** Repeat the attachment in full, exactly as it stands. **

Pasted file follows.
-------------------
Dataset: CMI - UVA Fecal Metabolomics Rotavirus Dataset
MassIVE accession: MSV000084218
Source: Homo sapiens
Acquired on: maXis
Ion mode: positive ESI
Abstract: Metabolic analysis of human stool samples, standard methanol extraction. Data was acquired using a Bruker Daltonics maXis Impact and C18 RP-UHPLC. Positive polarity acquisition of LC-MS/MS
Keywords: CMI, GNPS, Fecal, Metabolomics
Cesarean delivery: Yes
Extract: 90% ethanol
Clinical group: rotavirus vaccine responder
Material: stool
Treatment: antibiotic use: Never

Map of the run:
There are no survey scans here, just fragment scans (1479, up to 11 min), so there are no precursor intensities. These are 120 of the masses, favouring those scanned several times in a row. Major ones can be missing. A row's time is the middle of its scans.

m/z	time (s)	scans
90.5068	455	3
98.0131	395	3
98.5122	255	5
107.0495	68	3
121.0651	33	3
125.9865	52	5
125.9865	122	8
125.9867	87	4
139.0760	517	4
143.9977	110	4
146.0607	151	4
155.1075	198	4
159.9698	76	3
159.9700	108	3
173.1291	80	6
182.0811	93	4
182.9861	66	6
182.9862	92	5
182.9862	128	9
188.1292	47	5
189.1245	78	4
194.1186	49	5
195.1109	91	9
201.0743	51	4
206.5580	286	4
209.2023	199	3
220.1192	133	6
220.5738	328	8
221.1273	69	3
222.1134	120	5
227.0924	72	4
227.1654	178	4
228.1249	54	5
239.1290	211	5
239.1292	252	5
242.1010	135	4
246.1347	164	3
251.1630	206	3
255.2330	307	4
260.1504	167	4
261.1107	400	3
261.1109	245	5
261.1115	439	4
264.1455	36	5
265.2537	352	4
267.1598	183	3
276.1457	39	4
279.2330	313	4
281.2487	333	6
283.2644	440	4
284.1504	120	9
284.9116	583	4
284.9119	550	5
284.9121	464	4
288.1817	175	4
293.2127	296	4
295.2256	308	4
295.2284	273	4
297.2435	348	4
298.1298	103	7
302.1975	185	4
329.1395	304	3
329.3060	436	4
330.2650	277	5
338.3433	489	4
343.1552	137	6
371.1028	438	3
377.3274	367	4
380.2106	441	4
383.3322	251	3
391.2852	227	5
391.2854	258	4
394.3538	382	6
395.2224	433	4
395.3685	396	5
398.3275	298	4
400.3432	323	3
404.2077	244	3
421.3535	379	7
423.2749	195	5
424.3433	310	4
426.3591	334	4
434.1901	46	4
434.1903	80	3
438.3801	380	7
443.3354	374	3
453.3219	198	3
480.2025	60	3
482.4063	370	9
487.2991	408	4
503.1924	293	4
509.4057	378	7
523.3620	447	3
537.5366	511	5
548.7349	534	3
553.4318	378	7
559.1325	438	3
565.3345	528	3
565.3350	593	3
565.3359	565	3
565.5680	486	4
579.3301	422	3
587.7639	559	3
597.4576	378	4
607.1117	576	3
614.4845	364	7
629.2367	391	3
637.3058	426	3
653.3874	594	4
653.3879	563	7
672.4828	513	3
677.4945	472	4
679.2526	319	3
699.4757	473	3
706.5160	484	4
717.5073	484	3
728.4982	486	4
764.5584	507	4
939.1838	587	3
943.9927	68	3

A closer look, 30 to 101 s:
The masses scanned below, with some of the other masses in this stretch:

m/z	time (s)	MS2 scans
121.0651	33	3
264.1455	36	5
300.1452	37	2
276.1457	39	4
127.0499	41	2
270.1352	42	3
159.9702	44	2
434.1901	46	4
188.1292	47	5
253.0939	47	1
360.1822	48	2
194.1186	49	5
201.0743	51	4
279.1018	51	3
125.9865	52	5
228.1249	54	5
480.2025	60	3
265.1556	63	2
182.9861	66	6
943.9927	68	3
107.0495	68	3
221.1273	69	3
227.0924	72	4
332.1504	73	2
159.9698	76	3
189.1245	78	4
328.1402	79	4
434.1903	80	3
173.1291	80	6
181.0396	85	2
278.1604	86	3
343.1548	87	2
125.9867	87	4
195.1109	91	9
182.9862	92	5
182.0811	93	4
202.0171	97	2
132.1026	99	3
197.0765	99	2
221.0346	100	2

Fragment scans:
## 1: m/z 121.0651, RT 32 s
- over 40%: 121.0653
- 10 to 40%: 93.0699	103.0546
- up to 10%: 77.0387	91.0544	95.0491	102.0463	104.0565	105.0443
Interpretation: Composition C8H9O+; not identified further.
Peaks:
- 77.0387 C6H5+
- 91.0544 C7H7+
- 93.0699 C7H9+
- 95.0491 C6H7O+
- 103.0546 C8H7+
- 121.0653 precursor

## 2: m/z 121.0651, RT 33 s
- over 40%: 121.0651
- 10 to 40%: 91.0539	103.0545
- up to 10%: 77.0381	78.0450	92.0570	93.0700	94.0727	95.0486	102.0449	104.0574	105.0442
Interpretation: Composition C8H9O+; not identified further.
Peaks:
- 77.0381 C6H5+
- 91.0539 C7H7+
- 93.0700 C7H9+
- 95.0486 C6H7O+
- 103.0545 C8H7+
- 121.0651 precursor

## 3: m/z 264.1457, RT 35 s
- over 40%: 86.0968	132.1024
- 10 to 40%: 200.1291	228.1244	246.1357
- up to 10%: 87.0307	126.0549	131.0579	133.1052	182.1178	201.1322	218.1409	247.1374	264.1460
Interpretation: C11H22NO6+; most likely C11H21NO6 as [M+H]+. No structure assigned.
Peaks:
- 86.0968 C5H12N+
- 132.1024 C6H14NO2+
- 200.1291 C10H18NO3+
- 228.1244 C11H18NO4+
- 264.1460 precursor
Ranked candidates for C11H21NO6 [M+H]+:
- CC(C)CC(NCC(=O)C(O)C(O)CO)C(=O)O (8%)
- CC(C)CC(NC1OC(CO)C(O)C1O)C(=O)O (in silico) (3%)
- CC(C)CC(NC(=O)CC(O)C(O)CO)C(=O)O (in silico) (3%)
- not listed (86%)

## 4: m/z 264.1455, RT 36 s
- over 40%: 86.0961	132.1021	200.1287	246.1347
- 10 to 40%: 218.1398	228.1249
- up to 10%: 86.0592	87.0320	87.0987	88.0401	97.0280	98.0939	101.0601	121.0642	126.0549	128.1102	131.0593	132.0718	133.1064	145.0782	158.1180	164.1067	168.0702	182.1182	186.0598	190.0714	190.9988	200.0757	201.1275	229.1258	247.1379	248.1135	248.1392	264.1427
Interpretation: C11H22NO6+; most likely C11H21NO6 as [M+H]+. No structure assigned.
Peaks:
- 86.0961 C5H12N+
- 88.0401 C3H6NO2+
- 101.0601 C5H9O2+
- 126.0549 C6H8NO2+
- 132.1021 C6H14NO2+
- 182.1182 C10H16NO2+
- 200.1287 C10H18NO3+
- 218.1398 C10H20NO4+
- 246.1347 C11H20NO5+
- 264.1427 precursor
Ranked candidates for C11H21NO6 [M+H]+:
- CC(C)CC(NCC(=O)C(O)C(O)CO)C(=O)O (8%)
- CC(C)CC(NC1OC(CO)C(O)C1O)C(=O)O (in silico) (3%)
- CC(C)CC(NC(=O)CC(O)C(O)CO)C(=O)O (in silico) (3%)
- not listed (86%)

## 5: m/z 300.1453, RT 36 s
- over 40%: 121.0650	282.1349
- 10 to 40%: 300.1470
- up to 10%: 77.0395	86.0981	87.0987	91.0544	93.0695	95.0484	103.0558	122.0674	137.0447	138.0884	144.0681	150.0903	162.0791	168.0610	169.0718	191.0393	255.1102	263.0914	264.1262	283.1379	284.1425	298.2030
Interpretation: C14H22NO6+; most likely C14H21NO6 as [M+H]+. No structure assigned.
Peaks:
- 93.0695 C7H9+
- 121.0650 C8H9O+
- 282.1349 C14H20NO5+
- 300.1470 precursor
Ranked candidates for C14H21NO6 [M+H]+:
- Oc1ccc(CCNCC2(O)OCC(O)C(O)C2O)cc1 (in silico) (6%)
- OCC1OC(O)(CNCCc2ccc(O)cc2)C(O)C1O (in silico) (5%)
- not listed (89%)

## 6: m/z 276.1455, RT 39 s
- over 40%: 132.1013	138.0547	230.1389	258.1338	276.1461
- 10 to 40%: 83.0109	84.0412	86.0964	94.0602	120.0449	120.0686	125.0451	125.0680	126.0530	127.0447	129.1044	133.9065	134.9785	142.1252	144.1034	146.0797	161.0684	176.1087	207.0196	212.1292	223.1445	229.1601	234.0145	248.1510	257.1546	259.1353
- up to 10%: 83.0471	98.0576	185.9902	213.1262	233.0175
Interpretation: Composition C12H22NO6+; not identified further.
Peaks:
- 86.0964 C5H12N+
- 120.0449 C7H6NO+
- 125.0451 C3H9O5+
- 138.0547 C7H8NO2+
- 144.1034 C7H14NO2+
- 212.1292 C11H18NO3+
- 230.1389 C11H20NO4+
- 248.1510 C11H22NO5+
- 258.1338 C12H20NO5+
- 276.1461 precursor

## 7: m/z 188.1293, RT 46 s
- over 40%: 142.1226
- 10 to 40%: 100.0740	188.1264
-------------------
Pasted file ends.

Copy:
Dataset: CMI - UVA Fecal Metabolomics Rotavirus Dataset
MassIVE accession: MSV000084218
Source: Homo sapiens
Acquired on: maXis
Ion mode: positive ESI
Abstract: Metabolic analysis of human stool samples, standard methanol extraction. Data was acquired using a Bruker Daltonics maXis Impact and C18 RP-UHPLC. Positive polarity acquisition of LC-MS/MS
Keywords: CMI, GNPS, Fecal, Metabolomics
Cesarean delivery: Yes
Extract: 90% ethanol
Clinical group: rotavirus vaccine responder
Material: stool
Treatment: antibiotic use: Never

Map of the run:
There are no survey scans here, just fragment scans (1479, up to 11 min), so there are no precursor intensities. These are 120 of the masses, favouring those scanned several times in a row. Major ones can be missing. A row's time is the middle of its scans.

m/z	time (s)	scans
90.5068	455	3
98.0131	395	3
98.5122	255	5
107.0495	68	3
121.0651	33	3
125.9865	52	5
125.9865	122	8
125.9867	87	4
139.0760	517	4
143.9977	110	4
146.0607	151	4
155.1075	198	4
159.9698	76	3
159.9700	108	3
173.1291	80	6
182.0811	93	4
182.9861	66	6
182.9862	92	5
182.9862	128	9
188.1292	47	5
189.1245	78	4
194.1186	49	5
195.1109	91	9
201.0743	51	4
206.5580	286	4
209.2023	199	3
220.1192	133	6
220.5738	328	8
221.1273	69	3
222.1134	120	5
227.0924	72	4
227.1654	178	4
228.1249	54	5
239.1290	211	5
239.1292	252	5
242.1010	135	4
246.1347	164	3
251.1630	206	3
255.2330	307	4
260.1504	167	4
261.1107	400	3
261.1109	245	5
261.1115	439	4
264.1455	36	5
265.2537	352	4
267.1598	183	3
276.1457	39	4
279.2330	313	4
281.2487	333	6
283.2644	440	4
284.1504	120	9
284.9116	583	4
284.9119	550	5
284.9121	464	4
288.1817	175	4
293.2127	296	4
295.2256	308	4
295.2284	273	4
297.2435	348	4
298.1298	103	7
302.1975	185	4
329.1395	304	3
329.3060	436	4
330.2650	277	5
338.3433	489	4
343.1552	137	6
371.1028	438	3
377.3274	367	4
380.2106	441	4
383.3322	251	3
391.2852	227	5
391.2854	258	4
394.3538	382	6
395.2224	433	4
395.3685	396	5
398.3275	298	4
400.3432	323	3
404.2077	244	3
421.3535	379	7
423.2749	195	5
424.3433	310	4
426.3591	334	4
434.1901	46	4
434.1903	80	3
438.3801	380	7
443.3354	374	3
453.3219	198	3
480.2025	60	3
482.4063	370	9
487.2991	408	4
503.1924	293	4
509.4057	378	7
523.3620	447	3
537.5366	511	5
548.7349	534	3
553.4318	378	7
559.1325	438	3
565.3345	528	3
565.3350	593	3
565.3359	565	3
565.5680	486	4
579.3301	422	3
587.7639	559	3
597.4576	378	4
607.1117	576	3
614.4845	364	7
629.2367	391	3
637.3058	426	3
653.3874	594	4
653.3879	563	7
672.4828	513	3
677.4945	472	4
679.2526	319	3
699.4757	473	3
706.5160	484	4
717.5073	484	3
728.4982	486	4
764.5584	507	4
939.1838	587	3
943.9927	68	3

A closer look, 30 to 101 s:
The masses scanned below, with some of the other masses in this stretch:

m/z	time (s)	MS2 scans
121.0651	33	3
264.1455	36	5
300.1452	37	2
276.1457	39	4
127.0499	41	2
270.1352	42	3
159.9702	44	2
434.1901	46	4
188.1292	47	5
253.0939	47	1
360.1822	48	2
194.1186	49	5
201.0743	51	4
279.1018	51	3
125.9865	52	5
228.1249	54	5
480.2025	60	3
265.1556	63	2
182.9861	66	6
943.9927	68	3
107.0495	68	3
221.1273	69	3
227.0924	72	4
332.1504	73	2
159.9698	76	3
189.1245	78	4
328.1402	79	4
434.1903	80	3
173.1291	80	6
181.0396	85	2
278.1604	86	3
343.1548	87	2
125.9867	87	4
195.1109	91	9
182.9862	92	5
182.0811	93	4
202.0171	97	2
132.1026	99	3
197.0765	99	2
221.0346	100	2

Fragment scans:
## 1: m/z 121.0651, RT 32 s
- over 40%: 121.0653
- 10 to 40%: 93.0699	103.0546
- up to 10%: 77.0387	91.0544	95.0491	102.0463	104.0565	105.0443
Interpretation: Composition C8H9O+; not identified further.
Peaks:
- 77.0387 C6H5+
- 91.0544 C7H7+
- 93.0699 C7H9+
- 95.0491 C6H7O+
- 103.0546 C8H7+
- 121.0653 precursor

## 2: m/z 121.0651, RT 33 s
- over 40%: 121.0651
- 10 to 40%: 91.0539	103.0545
- up to 10%: 77.0381	78.0450	92.0570	93.0700	94.0727	95.0486	102.0449	104.0574	105.0442
Interpretation: Composition C8H9O+; not identified further.
Peaks:
- 77.0381 C6H5+
- 91.0539 C7H7+
- 93.0700 C7H9+
- 95.0486 C6H7O+
- 103.0545 C8H7+
- 121.0651 precursor

## 3: m/z 264.1457, RT 35 s
- over 40%: 86.0968	132.1024
- 10 to 40%: 200.1291	228.1244	246.1357
- up to 10%: 87.0307	126.0549	131.0579	133.1052	182.1178	201.1322	218.1409	247.1374	264.1460
Interpretation: C11H22NO6+; most likely C11H21NO6 as [M+H]+. No structure assigned.
Peaks:
- 86.0968 C5H12N+
- 132.1024 C6H14NO2+
- 200.1291 C10H18NO3+
- 228.1244 C11H18NO4+
- 264.1460 precursor
Ranked candidates for C11H21NO6 [M+H]+:
- CC(C)CC(NCC(=O)C(O)C(O)CO)C(=O)O (8%)
- CC(C)CC(NC1OC(CO)C(O)C1O)C(=O)O (in silico) (3%)
- CC(C)CC(NC(=O)CC(O)C(O)CO)C(=O)O (in silico) (3%)
- not listed (86%)

## 4: m/z 264.1455, RT 36 s
- over 40%: 86.0961	132.1021	200.1287	246.1347
- 10 to 40%: 218.1398	228.1249
- up to 10%: 86.0592	87.0320	87.0987	88.0401	97.0280	98.0939	101.0601	121.0642	126.0549	128.1102	131.0593	132.0718	133.1064	145.0782	158.1180	164.1067	168.0702	182.1182	186.0598	190.0714	190.9988	200.0757	201.1275	229.1258	247.1379	248.1135	248.1392	264.1427
Interpretation: C11H22NO6+; most likely C11H21NO6 as [M+H]+. No structure assigned.
Peaks:
- 86.0961 C5H12N+
- 88.0401 C3H6NO2+
- 101.0601 C5H9O2+
- 126.0549 C6H8NO2+
- 132.1021 C6H14NO2+
- 182.1182 C10H16NO2+
- 200.1287 C10H18NO3+
- 218.1398 C10H20NO4+
- 246.1347 C11H20NO5+
- 264.1427 precursor
Ranked candidates for C11H21NO6 [M+H]+:
- CC(C)CC(NCC(=O)C(O)C(O)CO)C(=O)O (8%)
- CC(C)CC(NC1OC(CO)C(O)C1O)C(=O)O (in silico) (3%)
- CC(C)CC(NC(=O)CC(O)C(O)CO)C(=O)O (in silico) (3%)
- not listed (86%)

## 5: m/z 300.1453, RT 36 s
- over 40%: 121.0650	282.1349
- 10 to 40%: 300.1470
- up to 10%: 77.0395	86.0981	87.0987	91.0544	93.0695	95.0484	103.0558	122.0674	137.0447	138.0884	144.0681	150.0903	162.0791	168.0610	169.0718	191.0393	255.1102	263.0914	264.1262	283.1379	284.1425	298.2030
Interpretation: C14H22NO6+; most likely C14H21NO6 as [M+H]+. No structure assigned.
Peaks:
- 93.0695 C7H9+
- 121.0650 C8H9O+
- 282.1349 C14H20NO5+
- 300.1470 precursor
Ranked candidates for C14H21NO6 [M+H]+:
- Oc1ccc(CCNCC2(O)OCC(O)C(O)C2O)cc1 (in silico) (6%)
- OCC1OC(O)(CNCCc2ccc(O)cc2)C(O)C1O (in silico) (5%)
- not listed (89%)

## 6: m/z 276.1455, RT 39 s
- over 40%: 132.1013	138.0547	230.1389	258.1338	276.1461
- 10 to 40%: 83.0109	84.0412	86.0964	94.0602	120.0449	120.0686	125.0451	125.0680	126.0530	127.0447	129.1044	133.9065	134.9785	142.1252	144.1034	146.0797	161.0684	176.1087	207.0196	212.1292	223.1445	229.1601	234.0145	248.1510	257.1546	259.1353
- up to 10%: 83.0471	98.0576	185.9902	213.1262	233.0175
Interpretation: Composition C12H22NO6+; not identified further.
Peaks:
- 86.0964 C5H12N+
- 120.0449 C7H6NO+
- 125.0451 C3H9O5+
- 138.0547 C7H8NO2+
- 144.1034 C7H14NO2+
- 212.1292 C11H18NO3+
- 230.1389 C11H20NO4+
- 248.1510 C11H22NO5+
- 258.1338 C12H20NO5+
- 276.1461 precursor

## 7: m/z 188.1293, RT 46 s
- over 40%: 142.1226
- 10 to 40%: 100.0740	188.1264